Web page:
“Swiss Temple Rededication,” Ensign, Jan. 1993, 77–78
In Zollikofen, Switzerland, there was a celebratory mood in the air as Church members climbed the hill from the train station and car park toward the newly renovated Swiss Temple. People greeted each other with handshakes and the traditional three kisses on the cheek, then took their places in line for the first rededicatory session for “their” temple, which had been closed for the past two and a half years. “I’ve been waiting for this day for a long time,” said Irene Kopp, a member of the Pratteln Ward, Bern Switzerland Stake. “I am so happy to have the temple open again. It is a privilege to have it here.”
The 8,805 Latter-day Saints who attended the ten rededicatory sessions, held October 23–25, shared those feelings. And they manifested their joy by coming early and lingering late, savoring the opportunity to rejoice with Saints and angels that the Lord’s house was open again.
Members came not only from Switzerland but from countries throughout Europe. Services were conducted in German, French, Italian, English, and Spanish/Portuguese; two sessions also had simultaneous translations in as many as five languages.
President Gordon B. Hinckley and President Thomas S. Monson of the First Presidency presided at and conducted the services. Other speakers at the sessions included Elder Dallin H. Oaks and Elder M. Russell Ballard of the Quorum of the Twelve; Elder Hans B. Ringger, president of the Europe Area, and his counselors, Elders Dennis B. Neuenschwander and Robert K. Dellenbach; Elder Spencer J. Condie, president of the Europe/Mediterranean Area, and his counselors, Elders LeGrand R. Curtis and Joseph C. Muren; Swiss Temple president Louis E. Ringger and his counselors, Richard N. Hauert and Max J. Berryessa; and temple matron Hilde L. Ringger.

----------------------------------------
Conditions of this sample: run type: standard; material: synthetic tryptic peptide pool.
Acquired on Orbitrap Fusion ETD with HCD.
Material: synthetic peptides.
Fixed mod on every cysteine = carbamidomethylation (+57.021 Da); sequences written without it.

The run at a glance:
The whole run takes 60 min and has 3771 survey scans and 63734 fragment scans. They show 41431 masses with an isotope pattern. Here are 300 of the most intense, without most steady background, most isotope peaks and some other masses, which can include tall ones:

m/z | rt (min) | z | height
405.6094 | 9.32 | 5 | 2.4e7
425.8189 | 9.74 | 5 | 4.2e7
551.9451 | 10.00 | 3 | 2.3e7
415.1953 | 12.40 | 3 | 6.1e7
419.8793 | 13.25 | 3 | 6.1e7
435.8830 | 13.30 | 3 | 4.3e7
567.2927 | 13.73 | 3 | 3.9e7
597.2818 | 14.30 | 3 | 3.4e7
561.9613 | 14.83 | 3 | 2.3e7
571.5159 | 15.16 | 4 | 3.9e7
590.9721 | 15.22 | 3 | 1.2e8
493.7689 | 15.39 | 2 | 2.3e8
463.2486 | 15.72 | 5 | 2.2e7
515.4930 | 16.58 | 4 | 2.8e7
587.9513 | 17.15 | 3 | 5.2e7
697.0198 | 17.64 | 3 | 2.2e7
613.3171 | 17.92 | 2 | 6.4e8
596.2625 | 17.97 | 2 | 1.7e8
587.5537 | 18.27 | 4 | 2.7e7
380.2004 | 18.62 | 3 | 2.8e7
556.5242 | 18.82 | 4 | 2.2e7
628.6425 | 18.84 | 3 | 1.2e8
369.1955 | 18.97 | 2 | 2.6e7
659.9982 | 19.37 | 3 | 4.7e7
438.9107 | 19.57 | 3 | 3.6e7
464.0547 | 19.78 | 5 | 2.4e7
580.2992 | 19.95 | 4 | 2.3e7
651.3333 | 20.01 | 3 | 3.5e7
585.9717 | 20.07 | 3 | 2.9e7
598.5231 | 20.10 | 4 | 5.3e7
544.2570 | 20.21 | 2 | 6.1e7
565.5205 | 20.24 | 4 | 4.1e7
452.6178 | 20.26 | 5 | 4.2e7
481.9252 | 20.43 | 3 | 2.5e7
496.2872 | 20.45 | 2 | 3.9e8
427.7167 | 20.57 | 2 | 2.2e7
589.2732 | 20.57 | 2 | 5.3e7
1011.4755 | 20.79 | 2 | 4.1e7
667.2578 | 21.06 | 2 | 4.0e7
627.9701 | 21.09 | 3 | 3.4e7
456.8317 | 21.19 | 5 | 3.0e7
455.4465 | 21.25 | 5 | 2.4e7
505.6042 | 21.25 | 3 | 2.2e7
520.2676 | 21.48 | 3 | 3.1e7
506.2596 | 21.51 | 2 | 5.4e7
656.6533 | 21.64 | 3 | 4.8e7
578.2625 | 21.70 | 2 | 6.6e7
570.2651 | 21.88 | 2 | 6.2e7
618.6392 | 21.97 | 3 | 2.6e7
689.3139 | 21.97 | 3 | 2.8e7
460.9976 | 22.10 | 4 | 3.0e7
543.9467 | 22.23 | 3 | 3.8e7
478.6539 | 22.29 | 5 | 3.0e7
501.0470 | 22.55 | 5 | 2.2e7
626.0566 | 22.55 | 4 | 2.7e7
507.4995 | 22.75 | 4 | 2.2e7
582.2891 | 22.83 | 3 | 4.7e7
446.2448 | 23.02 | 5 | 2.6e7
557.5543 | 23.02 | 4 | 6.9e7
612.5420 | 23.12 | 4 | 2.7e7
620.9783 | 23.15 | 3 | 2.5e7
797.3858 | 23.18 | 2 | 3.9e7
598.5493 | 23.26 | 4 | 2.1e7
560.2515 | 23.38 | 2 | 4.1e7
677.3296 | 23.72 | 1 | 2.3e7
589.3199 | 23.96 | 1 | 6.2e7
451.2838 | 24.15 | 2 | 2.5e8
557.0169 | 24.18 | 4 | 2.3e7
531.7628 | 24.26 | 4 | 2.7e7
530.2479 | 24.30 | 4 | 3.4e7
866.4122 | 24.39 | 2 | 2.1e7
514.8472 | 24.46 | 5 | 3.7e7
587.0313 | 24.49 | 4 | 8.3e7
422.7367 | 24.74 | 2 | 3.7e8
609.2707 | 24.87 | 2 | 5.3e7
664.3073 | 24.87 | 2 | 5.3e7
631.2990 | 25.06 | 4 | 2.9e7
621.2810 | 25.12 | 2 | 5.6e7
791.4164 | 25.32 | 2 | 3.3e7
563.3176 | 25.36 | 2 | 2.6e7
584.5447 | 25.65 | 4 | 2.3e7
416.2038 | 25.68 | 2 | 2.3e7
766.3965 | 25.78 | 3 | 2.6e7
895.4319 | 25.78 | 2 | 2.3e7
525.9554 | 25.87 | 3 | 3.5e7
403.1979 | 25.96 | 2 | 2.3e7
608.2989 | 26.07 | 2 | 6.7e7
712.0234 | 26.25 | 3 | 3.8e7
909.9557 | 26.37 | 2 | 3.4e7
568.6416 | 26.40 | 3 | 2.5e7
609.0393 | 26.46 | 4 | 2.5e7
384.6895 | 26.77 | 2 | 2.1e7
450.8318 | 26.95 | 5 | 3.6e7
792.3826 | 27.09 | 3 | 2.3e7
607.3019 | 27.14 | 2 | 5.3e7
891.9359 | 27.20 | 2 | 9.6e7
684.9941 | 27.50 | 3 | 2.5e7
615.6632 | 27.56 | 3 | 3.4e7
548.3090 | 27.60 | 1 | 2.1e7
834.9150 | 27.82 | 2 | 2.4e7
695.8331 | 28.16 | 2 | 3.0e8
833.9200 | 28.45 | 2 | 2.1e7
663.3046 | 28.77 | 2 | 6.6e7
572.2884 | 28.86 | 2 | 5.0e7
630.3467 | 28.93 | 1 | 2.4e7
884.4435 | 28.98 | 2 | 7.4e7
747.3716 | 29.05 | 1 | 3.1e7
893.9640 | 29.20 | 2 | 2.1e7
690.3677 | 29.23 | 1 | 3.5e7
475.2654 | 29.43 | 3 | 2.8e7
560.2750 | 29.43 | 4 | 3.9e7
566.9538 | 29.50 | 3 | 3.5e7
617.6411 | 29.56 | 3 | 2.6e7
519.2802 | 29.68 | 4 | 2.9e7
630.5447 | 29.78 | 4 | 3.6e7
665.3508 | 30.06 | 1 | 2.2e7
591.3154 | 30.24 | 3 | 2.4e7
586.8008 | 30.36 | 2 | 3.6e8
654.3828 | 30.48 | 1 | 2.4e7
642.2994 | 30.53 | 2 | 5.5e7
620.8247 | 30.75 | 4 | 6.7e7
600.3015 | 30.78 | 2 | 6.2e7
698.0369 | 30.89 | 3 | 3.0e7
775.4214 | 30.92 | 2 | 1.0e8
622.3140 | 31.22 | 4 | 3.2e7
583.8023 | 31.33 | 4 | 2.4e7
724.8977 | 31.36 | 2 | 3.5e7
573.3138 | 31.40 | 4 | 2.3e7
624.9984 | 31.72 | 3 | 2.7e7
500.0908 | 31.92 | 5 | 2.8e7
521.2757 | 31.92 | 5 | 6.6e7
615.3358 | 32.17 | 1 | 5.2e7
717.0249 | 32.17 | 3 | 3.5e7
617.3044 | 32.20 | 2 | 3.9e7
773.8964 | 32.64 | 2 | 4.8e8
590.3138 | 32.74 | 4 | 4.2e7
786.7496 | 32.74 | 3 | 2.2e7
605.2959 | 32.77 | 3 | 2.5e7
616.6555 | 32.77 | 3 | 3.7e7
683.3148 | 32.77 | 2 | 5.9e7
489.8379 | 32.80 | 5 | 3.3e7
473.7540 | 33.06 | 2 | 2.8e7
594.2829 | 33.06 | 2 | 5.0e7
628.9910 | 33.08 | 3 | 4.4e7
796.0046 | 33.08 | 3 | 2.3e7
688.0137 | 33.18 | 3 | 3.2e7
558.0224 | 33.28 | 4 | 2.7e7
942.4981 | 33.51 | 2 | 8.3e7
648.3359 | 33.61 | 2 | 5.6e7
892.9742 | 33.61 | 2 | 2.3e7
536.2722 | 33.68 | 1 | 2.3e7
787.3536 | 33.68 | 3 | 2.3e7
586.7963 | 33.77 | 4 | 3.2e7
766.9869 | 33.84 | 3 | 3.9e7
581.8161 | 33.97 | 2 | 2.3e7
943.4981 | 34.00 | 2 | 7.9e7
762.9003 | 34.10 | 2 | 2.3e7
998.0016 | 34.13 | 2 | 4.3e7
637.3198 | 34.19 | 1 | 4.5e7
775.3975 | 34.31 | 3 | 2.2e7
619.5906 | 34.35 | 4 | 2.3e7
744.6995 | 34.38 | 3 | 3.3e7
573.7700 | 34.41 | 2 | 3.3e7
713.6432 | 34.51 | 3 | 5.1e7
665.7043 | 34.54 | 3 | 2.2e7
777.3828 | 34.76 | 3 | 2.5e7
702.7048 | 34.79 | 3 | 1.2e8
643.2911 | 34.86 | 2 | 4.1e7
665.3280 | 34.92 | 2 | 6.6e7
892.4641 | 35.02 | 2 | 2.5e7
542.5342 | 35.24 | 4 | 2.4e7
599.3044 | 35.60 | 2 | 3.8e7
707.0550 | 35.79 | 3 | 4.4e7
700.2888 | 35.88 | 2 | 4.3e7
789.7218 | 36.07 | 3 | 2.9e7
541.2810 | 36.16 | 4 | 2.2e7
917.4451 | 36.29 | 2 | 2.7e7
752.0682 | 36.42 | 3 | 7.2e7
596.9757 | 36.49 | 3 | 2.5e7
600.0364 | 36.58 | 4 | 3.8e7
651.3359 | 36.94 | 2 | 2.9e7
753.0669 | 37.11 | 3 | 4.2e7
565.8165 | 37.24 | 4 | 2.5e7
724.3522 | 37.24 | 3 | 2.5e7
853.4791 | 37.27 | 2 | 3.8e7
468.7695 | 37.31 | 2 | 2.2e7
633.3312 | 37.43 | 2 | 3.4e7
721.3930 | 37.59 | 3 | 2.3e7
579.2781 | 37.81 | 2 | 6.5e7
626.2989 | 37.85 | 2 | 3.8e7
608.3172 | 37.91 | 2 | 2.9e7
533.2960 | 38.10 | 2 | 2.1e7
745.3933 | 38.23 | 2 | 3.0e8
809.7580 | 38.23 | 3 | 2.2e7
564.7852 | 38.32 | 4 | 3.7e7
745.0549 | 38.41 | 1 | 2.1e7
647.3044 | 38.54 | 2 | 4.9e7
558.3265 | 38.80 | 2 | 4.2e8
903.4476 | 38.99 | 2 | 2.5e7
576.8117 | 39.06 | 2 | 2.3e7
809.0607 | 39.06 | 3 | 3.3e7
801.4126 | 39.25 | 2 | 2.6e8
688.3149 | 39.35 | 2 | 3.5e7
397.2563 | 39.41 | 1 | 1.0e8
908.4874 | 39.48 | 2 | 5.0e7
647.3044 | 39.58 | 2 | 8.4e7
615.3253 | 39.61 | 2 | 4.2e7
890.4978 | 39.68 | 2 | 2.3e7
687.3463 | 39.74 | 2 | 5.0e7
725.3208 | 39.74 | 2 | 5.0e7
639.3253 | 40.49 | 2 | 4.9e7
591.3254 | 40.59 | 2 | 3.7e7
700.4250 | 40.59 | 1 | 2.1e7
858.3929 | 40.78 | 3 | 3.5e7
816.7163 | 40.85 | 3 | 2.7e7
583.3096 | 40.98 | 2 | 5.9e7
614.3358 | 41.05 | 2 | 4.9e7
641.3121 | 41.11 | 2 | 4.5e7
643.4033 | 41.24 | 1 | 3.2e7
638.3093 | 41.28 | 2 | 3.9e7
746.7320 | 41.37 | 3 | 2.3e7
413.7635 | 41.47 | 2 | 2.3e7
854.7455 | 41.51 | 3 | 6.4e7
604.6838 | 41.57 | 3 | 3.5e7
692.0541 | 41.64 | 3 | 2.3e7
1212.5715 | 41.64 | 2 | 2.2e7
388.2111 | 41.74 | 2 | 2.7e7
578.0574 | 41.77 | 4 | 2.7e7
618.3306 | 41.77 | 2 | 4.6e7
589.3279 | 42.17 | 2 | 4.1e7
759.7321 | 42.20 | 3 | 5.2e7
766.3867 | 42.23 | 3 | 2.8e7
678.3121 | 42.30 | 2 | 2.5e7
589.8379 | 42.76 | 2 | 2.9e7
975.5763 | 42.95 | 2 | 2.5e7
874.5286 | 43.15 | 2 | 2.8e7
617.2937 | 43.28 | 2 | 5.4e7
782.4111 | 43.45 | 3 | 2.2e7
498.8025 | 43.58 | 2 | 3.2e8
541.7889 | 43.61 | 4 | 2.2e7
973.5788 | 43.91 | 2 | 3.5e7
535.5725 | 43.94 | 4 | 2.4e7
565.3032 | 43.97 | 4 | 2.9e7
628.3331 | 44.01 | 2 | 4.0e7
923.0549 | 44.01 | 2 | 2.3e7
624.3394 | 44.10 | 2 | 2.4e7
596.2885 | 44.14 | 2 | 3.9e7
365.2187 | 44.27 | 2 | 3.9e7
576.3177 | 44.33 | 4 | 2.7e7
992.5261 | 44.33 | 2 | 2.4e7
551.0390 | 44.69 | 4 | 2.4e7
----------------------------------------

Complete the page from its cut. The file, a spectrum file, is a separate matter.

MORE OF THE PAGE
The message throughout the three days of services was that this was also a time for Church members to rededicate their lives to Christ. This was reflected in the dedicatory prayer itself, which began with a quote from the Swiss Temple’s original dedicatory prayer, offered by David O. McKay in 1955: “Help us to free our minds from idle thoughts, and our souls from selfish and envious feelings, that in sincerity and truth we may assemble as one in singleness of purpose in love of Thee, of one another, and of all sincere people in the world.”
The prayer also asked blessings on “those who direct the affairs of Thy temple that they may be guided by Thy Holy Spirit and be possessed with wisdom beyond their own. We pray for all who administer the ordinances that they may do so in a manner acceptable unto Thee and in a spirit of reverence. We pray for all who come to this Thy holy house that they walk in cleanliness before Thee.
“We pray that these facilities may be kept immaculate and beautiful, and that no evil element of any kind may enter herein. We pray that all who enter this Thy house may do so with an eye single to Thy glory.”
The prayer also thanked the Lord “for this nation of Switzerland, which through centuries of time has been a land of peace while nations about have been nations at war. May it continue to be a land of peace, a land of freedom, a land of opportunity, and an example to other nations of the world.”
Speakers in each session followed the theme of the rededication as well.